Botanical, natural and organic can all be rather loose terms on a bottle of face cream or a tube of lippy.
Botanical, natural and organic can all be rather loose terms on a bottle of face cream or a tube of lippy
When it comes to the beauty aisle and what’s promised on the labels, you can’t trust everything you read. Leaving aside the fantastical claims about how the product will transform our skin, it also pays to be a bit sceptical about what they say is in the stuff – especially regarding the contents being organic or natural.
Neither word is regulated in New Zealand cosmetics, meaning manufacturers can slap the label on makeup and skincare regardless of the actual amount of natural or organic ingredients. Even the most eco-savvy among us are likely to find some products on our bathroom shelf claiming to be one or the other – but failing to meet basic standards on closer scrutiny.
“The consumer is extremely confused,” says Miranda Bond, founder of Inika cosmetics. “You have so many brands claiming they have natural or organic ingredients, and regulation and legislation are very, very slow to catch up with companies who are making false claims.”
It’s exactly this sort of dilemma that makes independent organic and natural certification schemes so darn handy. Not that creating a truly organic skincare product is an easy thing to do. Michael Smith, organics technical manager at AsureQuality, calls organic cosmetics “almost an oxymoron”. The industry definition of organic only allows for agricultural ingredients, and cosmetics generally require several components, such as emulsifiers, preservatives and colours, that can’t be grown agriculturally.
“Organics makes a lot of sense in food, but it’s a bit of a misnomer when it comes to skincare and beauty products,” says Living Nature’s executive director John O’Toole. “Ingredients with lots of different sources, like clays and minerals, are used in cosmetics, and organics just can’t encompass that.”
It’s complexity such as this that leads many brands to opt for a ‘natural’ certification, rather than an ‘organic’ one. That said, while ‘certified organic’ is strictly defined, to the point of excluding ingredients that would otherwise be considered safe, natural and ethical, ‘certified natural’ can be defined ever more broadly.
Major certifications to look out for:
AsureQuality is New Zealand’s government-owned body for organic certification, though it’s designed to deal with food rather than the peculiarities of skincare. It has three levels of certification:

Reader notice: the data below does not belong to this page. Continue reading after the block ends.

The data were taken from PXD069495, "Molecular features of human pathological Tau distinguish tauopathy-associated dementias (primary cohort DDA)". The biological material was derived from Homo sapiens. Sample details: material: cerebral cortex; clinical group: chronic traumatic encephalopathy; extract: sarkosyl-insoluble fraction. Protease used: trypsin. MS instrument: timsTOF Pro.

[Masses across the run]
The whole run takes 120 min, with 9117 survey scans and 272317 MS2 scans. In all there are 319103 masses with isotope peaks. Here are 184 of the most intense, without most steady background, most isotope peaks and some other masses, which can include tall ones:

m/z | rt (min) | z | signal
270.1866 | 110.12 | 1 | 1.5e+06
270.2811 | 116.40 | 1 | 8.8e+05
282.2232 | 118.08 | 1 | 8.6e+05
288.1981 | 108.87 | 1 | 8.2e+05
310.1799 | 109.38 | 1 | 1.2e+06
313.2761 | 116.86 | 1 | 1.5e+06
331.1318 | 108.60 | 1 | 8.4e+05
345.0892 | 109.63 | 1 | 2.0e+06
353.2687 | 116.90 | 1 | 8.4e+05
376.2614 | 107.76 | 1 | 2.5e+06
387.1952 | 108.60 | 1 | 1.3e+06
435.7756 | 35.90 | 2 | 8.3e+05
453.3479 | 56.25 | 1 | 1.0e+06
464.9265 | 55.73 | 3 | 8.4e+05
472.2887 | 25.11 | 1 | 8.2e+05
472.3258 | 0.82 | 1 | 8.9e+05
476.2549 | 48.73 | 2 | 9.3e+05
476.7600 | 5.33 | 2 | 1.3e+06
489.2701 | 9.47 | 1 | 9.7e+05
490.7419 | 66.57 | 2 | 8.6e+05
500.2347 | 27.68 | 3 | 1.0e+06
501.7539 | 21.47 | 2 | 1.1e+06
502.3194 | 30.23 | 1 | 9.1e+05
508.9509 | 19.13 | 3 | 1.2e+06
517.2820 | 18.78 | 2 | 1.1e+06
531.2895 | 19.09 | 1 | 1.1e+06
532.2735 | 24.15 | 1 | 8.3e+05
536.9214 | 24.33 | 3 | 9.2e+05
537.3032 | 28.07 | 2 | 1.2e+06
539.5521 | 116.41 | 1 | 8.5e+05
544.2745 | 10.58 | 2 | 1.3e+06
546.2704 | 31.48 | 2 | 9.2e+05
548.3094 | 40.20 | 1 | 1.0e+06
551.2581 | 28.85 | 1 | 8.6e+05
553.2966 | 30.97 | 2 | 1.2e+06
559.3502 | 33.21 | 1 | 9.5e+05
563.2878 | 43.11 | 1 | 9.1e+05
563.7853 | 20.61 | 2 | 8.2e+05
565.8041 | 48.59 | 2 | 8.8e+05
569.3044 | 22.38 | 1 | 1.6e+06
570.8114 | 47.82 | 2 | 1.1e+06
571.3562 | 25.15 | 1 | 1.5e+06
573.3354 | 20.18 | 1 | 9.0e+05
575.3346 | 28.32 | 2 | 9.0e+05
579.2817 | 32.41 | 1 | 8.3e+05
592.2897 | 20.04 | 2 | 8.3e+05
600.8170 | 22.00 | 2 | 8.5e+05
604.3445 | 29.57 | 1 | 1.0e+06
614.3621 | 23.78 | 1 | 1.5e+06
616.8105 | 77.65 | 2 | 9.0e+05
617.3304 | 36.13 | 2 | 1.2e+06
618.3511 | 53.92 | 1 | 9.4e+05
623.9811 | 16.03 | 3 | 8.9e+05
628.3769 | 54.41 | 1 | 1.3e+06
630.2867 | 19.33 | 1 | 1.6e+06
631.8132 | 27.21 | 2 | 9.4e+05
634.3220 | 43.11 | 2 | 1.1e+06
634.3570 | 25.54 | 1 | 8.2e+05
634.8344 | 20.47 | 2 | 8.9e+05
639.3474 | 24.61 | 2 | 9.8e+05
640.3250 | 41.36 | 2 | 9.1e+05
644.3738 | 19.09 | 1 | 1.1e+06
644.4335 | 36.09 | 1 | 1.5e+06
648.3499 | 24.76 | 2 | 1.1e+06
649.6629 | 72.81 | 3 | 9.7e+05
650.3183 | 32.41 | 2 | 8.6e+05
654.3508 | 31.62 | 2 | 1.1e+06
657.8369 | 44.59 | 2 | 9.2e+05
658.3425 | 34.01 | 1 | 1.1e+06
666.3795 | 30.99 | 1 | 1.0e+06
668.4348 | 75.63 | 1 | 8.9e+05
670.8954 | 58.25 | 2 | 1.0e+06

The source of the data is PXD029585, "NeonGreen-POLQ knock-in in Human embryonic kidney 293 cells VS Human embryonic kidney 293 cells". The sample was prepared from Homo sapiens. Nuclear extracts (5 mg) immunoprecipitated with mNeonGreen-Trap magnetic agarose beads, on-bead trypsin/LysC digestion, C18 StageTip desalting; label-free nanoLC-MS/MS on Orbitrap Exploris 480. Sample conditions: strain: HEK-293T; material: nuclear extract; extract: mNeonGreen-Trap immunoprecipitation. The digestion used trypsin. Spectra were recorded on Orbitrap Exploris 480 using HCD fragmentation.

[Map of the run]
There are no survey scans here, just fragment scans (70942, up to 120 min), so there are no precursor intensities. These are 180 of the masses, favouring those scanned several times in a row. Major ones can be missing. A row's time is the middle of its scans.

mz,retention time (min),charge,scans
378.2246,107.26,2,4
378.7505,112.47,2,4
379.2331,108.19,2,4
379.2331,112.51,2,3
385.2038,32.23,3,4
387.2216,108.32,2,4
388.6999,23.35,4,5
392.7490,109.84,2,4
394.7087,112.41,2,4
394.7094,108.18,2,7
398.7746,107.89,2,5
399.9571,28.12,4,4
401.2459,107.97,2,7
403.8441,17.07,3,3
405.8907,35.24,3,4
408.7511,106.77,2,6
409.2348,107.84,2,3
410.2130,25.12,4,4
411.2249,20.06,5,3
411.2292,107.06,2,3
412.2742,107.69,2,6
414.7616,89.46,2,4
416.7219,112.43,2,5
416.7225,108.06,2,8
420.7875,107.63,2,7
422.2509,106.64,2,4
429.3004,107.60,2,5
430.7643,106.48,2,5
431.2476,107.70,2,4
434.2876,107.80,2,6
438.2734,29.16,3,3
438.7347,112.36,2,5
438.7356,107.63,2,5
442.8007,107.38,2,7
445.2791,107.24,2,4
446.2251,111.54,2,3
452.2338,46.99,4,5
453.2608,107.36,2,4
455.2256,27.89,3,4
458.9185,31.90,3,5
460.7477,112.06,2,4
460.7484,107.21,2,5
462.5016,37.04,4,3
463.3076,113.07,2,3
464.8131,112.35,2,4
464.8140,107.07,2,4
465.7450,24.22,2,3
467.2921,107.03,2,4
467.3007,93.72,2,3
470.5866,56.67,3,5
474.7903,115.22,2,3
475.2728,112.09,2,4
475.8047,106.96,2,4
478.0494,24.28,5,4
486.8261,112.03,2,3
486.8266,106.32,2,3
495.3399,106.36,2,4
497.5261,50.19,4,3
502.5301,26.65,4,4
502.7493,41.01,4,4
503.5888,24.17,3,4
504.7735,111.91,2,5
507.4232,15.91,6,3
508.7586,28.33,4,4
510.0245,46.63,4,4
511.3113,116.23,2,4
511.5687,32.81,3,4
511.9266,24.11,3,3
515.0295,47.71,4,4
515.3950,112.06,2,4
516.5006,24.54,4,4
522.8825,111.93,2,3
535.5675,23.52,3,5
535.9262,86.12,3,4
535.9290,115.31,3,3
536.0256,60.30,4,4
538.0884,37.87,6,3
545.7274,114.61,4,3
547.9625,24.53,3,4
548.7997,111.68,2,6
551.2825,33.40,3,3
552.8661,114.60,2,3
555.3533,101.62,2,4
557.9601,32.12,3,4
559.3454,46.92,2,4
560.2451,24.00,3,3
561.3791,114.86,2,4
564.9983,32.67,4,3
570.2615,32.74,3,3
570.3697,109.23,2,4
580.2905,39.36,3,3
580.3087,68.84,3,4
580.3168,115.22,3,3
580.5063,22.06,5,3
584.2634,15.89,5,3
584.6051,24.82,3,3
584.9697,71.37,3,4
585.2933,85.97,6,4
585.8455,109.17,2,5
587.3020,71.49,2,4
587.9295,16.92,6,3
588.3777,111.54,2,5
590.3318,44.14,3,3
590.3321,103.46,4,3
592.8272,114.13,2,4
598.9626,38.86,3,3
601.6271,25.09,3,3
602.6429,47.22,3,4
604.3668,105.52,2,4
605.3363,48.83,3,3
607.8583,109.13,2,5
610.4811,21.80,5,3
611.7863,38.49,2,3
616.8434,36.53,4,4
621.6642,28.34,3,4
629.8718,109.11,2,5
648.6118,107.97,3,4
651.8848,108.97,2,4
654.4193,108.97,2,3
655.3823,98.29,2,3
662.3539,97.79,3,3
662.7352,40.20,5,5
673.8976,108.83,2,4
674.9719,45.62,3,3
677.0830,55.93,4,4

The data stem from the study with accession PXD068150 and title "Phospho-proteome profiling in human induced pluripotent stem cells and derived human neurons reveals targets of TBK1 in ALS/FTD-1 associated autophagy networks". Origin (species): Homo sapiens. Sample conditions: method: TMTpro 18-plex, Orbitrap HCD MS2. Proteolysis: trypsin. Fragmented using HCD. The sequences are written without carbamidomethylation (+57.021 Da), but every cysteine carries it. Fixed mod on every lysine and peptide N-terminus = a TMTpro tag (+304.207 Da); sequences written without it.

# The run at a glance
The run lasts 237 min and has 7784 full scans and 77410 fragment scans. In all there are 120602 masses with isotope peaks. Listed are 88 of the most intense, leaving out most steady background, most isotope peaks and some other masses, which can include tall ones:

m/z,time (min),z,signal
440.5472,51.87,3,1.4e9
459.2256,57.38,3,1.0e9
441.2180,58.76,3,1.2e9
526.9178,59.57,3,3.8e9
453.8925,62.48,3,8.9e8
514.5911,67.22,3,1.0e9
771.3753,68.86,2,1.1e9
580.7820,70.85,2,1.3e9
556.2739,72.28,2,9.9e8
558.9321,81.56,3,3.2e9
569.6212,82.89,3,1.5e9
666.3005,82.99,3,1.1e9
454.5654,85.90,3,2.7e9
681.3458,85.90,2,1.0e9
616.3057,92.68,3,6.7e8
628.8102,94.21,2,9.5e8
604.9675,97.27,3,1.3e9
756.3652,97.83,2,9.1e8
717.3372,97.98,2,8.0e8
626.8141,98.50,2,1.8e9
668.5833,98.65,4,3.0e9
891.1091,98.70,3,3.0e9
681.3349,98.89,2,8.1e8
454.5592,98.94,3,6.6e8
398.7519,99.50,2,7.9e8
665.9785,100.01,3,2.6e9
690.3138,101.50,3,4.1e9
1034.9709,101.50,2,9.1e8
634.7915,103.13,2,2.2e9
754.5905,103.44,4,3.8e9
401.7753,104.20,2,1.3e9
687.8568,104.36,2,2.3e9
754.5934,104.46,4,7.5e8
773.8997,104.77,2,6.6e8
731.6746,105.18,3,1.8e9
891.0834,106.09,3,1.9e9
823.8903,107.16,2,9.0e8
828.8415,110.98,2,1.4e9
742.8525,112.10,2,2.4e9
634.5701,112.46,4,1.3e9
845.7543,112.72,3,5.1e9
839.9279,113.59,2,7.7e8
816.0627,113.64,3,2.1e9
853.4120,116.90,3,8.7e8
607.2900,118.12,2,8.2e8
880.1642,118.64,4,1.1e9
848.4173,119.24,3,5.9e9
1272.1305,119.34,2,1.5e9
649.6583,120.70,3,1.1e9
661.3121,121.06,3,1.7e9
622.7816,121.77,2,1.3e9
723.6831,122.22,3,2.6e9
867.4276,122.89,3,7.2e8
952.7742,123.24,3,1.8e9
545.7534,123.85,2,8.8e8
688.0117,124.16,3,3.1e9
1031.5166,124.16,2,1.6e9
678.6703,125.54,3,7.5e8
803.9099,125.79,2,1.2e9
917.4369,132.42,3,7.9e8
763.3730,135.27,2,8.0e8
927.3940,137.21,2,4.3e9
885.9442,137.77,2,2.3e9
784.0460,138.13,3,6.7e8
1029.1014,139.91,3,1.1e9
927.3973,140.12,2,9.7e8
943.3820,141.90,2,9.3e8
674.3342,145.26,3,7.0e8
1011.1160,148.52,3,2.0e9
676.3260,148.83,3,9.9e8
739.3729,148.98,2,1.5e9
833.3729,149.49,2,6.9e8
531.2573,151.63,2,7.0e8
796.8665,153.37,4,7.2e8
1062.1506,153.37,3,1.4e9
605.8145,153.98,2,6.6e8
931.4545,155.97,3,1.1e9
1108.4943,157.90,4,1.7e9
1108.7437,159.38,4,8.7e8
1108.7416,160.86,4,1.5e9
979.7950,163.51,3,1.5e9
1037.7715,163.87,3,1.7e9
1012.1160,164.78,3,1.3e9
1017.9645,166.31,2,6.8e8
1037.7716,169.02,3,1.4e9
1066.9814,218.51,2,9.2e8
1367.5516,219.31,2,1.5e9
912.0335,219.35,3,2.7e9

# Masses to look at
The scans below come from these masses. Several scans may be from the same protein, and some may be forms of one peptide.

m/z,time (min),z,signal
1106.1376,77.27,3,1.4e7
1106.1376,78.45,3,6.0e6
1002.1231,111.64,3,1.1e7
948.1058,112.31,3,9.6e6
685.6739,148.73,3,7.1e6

Non-organic ingredients must meet quality criteria, including prohibitions on GMOs, parabens, phenoxyethanol and petrochemicals. AsureQuality also demands that a brand’s entire supply chain is audited annually, and it must treat its employees fairly. Read more here.
Australian Certified Organic
ACO is a non-profit whose organic certifier credentials are backed by the Aussie government’s Quarantine and Inspection Service (AQIS). It is similar to AsureQuality but with slightly different certification levels. The 95 percent and 70-95 percent certifications are the same as AsureQuality, while the third level allows mineral-based products that don’t meet the organic percentage standard but otherwise meet non-toxic criteria. These earn a ‘BFA Registered Approved Product’ label. Read more here.
A branch of the German Association of Industries and Trading Firms, BDIH’s guidelines prohibit animal products, animal testing, synthetic fragrances, silicones, petroleum products and genetic engineering. It allows the use of minerals, nature-identical preservatives such as salicylic acid, and encourages social and environmental responsibility. Read more here.
Organic Food Chain
Another Australian certifier, OFC awards labels at the same three levels as AsureQuality. It requires certified products “be primarily composed of certified organic raw materials; be minimally processed to preserve the natural properties and not include harm to animals”. Read more here.
European non-profit Natrue certifies products based on three kinds of ingredients: natural, derived natural and certified organic. Only ‘nature-identical’ preservatives are allowed. ‘Derived natural’ ingredients are those extracted from natural substances using safe practices, while minerals cannot be counted as organic, but can be counted as natural. Natrue has three levels of certification:
- 100 percent organic – every single ingredient must be organic
- Certified organic – 95 percent of ingredients are organic, and there is no organic alternative available for the remaining five percent of ingredients
- Made with organic ingredients – 70-95 percent of ingredients are organic and it’s clear what proportion is not.
- Natural cosmetics – the amount of natural versus natural-derived ingredients allowed varies by the type of product
- Natural with organic portion – 70 percent must be certified organic to US Department of Agriculture or European Union standards
- Organic cosmetics – 95 percent of ingredients must be certified organic